Reply
  • Scott____67
    i like to wall mount my monitor anyways so the stand is non existent and in a condo it keeps areas and desk spaces clear plus having a little height with a downward pitch is perfect for the lean back in the chair gamer that i am
    Reply
  • alextheblue
    19973045 said:
    Fair enough, I didnt realize that it was 8 instead of 10 bit. But I will stand by my point that 60Hz is fine for many, if not most, computer users, even if they are gamers. the market for high refresh rates is specifically gamer-centric. Dissing product thats arent built to gamer spec because you are a gamer does not lend one to being an unbiased source of opinion.
    Agreed. A 60hz monitor isn't great for gaming anymore, so for my personal needs and budget I'm better off with a halfway decent TN panel with high refresh rate, wide freesync range, and low input lag. That might change in the future, as advanced displays come down in price. But today that's what best fits my needs.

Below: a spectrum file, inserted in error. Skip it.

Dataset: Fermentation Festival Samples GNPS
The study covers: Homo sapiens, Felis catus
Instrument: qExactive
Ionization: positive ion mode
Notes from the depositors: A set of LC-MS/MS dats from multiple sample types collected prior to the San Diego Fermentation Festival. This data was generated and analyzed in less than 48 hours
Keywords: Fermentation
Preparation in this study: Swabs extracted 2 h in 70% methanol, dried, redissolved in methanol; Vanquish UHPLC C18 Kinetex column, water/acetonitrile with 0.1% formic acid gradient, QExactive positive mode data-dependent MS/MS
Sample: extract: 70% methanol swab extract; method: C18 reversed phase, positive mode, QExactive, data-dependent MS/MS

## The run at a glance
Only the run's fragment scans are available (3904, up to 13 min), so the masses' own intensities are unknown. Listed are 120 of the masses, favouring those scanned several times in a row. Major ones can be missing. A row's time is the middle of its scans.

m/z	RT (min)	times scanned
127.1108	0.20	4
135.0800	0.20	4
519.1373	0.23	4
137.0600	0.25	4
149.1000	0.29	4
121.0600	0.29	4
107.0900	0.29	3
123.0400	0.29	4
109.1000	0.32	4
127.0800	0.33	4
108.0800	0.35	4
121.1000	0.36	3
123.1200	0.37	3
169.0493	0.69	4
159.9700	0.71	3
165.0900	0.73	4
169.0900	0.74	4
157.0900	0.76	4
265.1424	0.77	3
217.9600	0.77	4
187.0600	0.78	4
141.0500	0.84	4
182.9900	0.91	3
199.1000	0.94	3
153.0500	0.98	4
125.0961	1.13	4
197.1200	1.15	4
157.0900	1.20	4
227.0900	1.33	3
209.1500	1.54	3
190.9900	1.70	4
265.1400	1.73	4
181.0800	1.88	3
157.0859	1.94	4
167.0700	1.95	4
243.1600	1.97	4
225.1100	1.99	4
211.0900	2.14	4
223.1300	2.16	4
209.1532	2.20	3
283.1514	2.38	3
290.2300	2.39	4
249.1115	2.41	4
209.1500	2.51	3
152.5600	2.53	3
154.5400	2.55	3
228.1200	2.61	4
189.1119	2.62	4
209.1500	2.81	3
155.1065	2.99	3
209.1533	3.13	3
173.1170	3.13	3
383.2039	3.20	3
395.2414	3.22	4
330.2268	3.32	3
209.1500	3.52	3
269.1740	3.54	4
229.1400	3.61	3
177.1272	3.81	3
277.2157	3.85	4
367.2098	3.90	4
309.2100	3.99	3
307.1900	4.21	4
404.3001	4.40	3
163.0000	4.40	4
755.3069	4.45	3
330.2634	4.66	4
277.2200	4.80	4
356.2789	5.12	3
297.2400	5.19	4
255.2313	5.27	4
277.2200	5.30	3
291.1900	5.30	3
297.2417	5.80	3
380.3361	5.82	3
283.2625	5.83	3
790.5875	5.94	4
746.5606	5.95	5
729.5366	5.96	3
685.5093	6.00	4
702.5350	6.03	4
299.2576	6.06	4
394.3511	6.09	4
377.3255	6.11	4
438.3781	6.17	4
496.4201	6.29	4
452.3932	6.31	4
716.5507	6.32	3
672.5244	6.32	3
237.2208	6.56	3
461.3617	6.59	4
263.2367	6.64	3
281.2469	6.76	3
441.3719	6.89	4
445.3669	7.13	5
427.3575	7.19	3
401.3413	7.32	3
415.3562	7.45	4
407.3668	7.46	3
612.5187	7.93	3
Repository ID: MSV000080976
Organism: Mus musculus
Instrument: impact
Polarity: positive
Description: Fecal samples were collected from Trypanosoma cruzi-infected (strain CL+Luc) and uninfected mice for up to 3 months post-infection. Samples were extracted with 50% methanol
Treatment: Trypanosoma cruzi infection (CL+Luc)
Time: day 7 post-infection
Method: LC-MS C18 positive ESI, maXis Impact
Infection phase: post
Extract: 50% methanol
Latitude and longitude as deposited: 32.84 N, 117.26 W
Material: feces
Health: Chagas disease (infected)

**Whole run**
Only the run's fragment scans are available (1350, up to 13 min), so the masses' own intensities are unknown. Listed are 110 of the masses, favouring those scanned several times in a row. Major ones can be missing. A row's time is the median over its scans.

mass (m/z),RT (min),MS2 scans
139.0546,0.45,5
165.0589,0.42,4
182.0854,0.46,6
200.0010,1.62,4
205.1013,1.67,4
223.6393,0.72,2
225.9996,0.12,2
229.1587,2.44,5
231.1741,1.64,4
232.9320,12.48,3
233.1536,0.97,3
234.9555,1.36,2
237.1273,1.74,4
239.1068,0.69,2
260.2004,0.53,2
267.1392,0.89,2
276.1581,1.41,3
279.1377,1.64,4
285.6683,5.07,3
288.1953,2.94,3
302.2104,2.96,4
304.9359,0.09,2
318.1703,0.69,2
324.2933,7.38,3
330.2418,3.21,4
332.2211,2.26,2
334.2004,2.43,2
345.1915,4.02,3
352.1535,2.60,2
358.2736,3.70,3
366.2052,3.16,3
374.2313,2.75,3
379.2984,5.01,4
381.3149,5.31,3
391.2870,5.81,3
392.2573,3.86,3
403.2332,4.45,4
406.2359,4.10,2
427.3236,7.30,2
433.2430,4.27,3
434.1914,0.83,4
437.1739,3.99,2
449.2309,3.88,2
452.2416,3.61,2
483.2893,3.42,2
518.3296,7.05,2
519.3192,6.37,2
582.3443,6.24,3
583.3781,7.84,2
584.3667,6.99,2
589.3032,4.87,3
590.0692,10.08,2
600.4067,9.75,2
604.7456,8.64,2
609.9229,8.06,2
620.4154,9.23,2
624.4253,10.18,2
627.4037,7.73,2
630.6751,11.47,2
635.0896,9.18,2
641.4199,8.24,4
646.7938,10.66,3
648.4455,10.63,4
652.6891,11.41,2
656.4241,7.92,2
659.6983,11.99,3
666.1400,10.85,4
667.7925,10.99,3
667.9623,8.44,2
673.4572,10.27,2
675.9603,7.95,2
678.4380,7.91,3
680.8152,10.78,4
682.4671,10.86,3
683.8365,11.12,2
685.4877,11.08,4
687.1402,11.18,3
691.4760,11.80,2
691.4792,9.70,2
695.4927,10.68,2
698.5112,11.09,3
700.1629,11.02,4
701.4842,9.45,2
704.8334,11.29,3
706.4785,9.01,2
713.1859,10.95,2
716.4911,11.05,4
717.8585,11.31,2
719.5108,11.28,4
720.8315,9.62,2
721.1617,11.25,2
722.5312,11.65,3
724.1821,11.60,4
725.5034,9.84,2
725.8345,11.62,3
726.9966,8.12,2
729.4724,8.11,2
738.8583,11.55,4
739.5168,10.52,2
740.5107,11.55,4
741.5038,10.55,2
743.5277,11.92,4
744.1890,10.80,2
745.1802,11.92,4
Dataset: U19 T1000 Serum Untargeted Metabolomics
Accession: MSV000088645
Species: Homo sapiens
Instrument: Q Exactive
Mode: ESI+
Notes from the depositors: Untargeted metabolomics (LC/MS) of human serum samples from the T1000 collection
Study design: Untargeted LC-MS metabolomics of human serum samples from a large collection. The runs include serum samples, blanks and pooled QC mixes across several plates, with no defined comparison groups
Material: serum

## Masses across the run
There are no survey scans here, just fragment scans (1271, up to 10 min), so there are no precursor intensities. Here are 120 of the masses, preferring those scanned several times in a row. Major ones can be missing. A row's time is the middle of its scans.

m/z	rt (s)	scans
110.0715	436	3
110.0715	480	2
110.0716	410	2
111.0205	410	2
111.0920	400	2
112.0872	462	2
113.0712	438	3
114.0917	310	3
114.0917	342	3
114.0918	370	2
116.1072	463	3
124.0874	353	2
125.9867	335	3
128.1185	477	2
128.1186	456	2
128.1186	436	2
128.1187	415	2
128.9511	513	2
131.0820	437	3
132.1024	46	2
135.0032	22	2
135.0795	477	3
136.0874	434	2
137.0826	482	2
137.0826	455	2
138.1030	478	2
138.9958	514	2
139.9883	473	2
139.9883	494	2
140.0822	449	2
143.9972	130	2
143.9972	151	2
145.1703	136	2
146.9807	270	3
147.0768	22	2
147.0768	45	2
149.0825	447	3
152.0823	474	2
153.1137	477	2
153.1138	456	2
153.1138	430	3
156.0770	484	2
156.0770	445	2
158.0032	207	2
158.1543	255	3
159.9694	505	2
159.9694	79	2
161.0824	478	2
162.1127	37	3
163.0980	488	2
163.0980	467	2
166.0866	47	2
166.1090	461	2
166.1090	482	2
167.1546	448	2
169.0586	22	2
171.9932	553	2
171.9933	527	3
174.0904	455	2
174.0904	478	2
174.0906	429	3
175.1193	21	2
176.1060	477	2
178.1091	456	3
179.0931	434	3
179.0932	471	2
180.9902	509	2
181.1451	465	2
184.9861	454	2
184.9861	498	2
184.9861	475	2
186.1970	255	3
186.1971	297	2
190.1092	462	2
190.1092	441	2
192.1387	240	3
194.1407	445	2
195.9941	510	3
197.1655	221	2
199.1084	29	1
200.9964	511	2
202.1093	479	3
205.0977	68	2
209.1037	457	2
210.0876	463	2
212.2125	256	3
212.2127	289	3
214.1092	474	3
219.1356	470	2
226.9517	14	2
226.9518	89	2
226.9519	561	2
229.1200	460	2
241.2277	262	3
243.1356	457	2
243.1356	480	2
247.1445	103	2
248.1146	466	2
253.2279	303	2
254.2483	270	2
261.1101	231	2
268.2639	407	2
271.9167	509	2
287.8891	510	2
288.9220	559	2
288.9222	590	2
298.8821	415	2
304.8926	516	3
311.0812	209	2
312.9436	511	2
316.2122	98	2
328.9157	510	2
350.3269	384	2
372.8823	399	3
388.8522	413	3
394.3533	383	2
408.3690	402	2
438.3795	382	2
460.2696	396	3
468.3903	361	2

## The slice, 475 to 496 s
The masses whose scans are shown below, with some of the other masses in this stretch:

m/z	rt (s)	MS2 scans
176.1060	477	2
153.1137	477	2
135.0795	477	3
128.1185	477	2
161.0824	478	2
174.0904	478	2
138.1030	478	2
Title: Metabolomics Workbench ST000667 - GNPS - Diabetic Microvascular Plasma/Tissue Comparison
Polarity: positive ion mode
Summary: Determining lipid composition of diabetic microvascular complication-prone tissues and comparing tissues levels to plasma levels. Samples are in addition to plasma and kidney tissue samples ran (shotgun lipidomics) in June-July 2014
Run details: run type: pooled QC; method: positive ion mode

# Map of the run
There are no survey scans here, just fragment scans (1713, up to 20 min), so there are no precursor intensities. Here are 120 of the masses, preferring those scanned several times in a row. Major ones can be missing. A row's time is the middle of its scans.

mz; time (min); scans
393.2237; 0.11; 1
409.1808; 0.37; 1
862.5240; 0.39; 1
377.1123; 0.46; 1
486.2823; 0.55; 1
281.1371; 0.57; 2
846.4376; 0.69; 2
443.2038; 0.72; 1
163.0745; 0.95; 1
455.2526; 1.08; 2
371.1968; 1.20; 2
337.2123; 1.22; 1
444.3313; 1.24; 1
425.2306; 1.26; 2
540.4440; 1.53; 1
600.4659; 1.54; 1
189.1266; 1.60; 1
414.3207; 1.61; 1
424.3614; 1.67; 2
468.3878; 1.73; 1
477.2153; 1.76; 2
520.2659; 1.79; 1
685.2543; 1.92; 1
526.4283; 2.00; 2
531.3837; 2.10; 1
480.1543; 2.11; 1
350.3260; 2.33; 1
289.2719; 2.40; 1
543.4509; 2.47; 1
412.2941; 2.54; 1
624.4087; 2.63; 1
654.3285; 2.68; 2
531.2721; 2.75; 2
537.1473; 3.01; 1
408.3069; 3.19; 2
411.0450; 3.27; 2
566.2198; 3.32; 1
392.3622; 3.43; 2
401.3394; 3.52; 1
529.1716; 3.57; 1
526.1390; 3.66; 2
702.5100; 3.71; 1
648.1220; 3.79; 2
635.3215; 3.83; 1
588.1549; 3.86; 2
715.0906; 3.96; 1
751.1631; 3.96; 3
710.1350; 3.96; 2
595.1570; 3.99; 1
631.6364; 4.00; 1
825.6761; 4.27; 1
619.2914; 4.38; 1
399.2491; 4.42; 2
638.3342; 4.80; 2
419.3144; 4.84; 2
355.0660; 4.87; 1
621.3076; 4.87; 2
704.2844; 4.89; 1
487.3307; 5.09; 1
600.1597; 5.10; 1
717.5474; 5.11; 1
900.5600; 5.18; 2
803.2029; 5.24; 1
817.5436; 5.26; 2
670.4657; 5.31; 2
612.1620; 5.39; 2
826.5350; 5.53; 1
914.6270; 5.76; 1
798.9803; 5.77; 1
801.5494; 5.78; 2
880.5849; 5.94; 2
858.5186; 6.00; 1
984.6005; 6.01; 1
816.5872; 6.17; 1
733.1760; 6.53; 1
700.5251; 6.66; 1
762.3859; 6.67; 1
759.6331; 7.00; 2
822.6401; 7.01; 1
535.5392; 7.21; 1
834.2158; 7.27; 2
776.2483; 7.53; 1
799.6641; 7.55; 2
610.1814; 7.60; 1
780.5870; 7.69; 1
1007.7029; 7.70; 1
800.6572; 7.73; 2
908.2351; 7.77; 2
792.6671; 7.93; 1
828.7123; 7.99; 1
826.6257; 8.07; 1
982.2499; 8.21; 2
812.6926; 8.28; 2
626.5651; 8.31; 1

But as you said most non-gaming applications don't need high refresh rates. Users who don't game will typically favor resolution, contrast, brightness, viewing angle, and color reproduction over refresh rate and input latency. If you have a sub-$300 budget like I do you often end up with a display that either favors gaming performance and features, or image quality and advanced colorspaces. Just because you favor a high-refresh gaming monitor doesn't mean you can't recognize uses for a non-gaming display.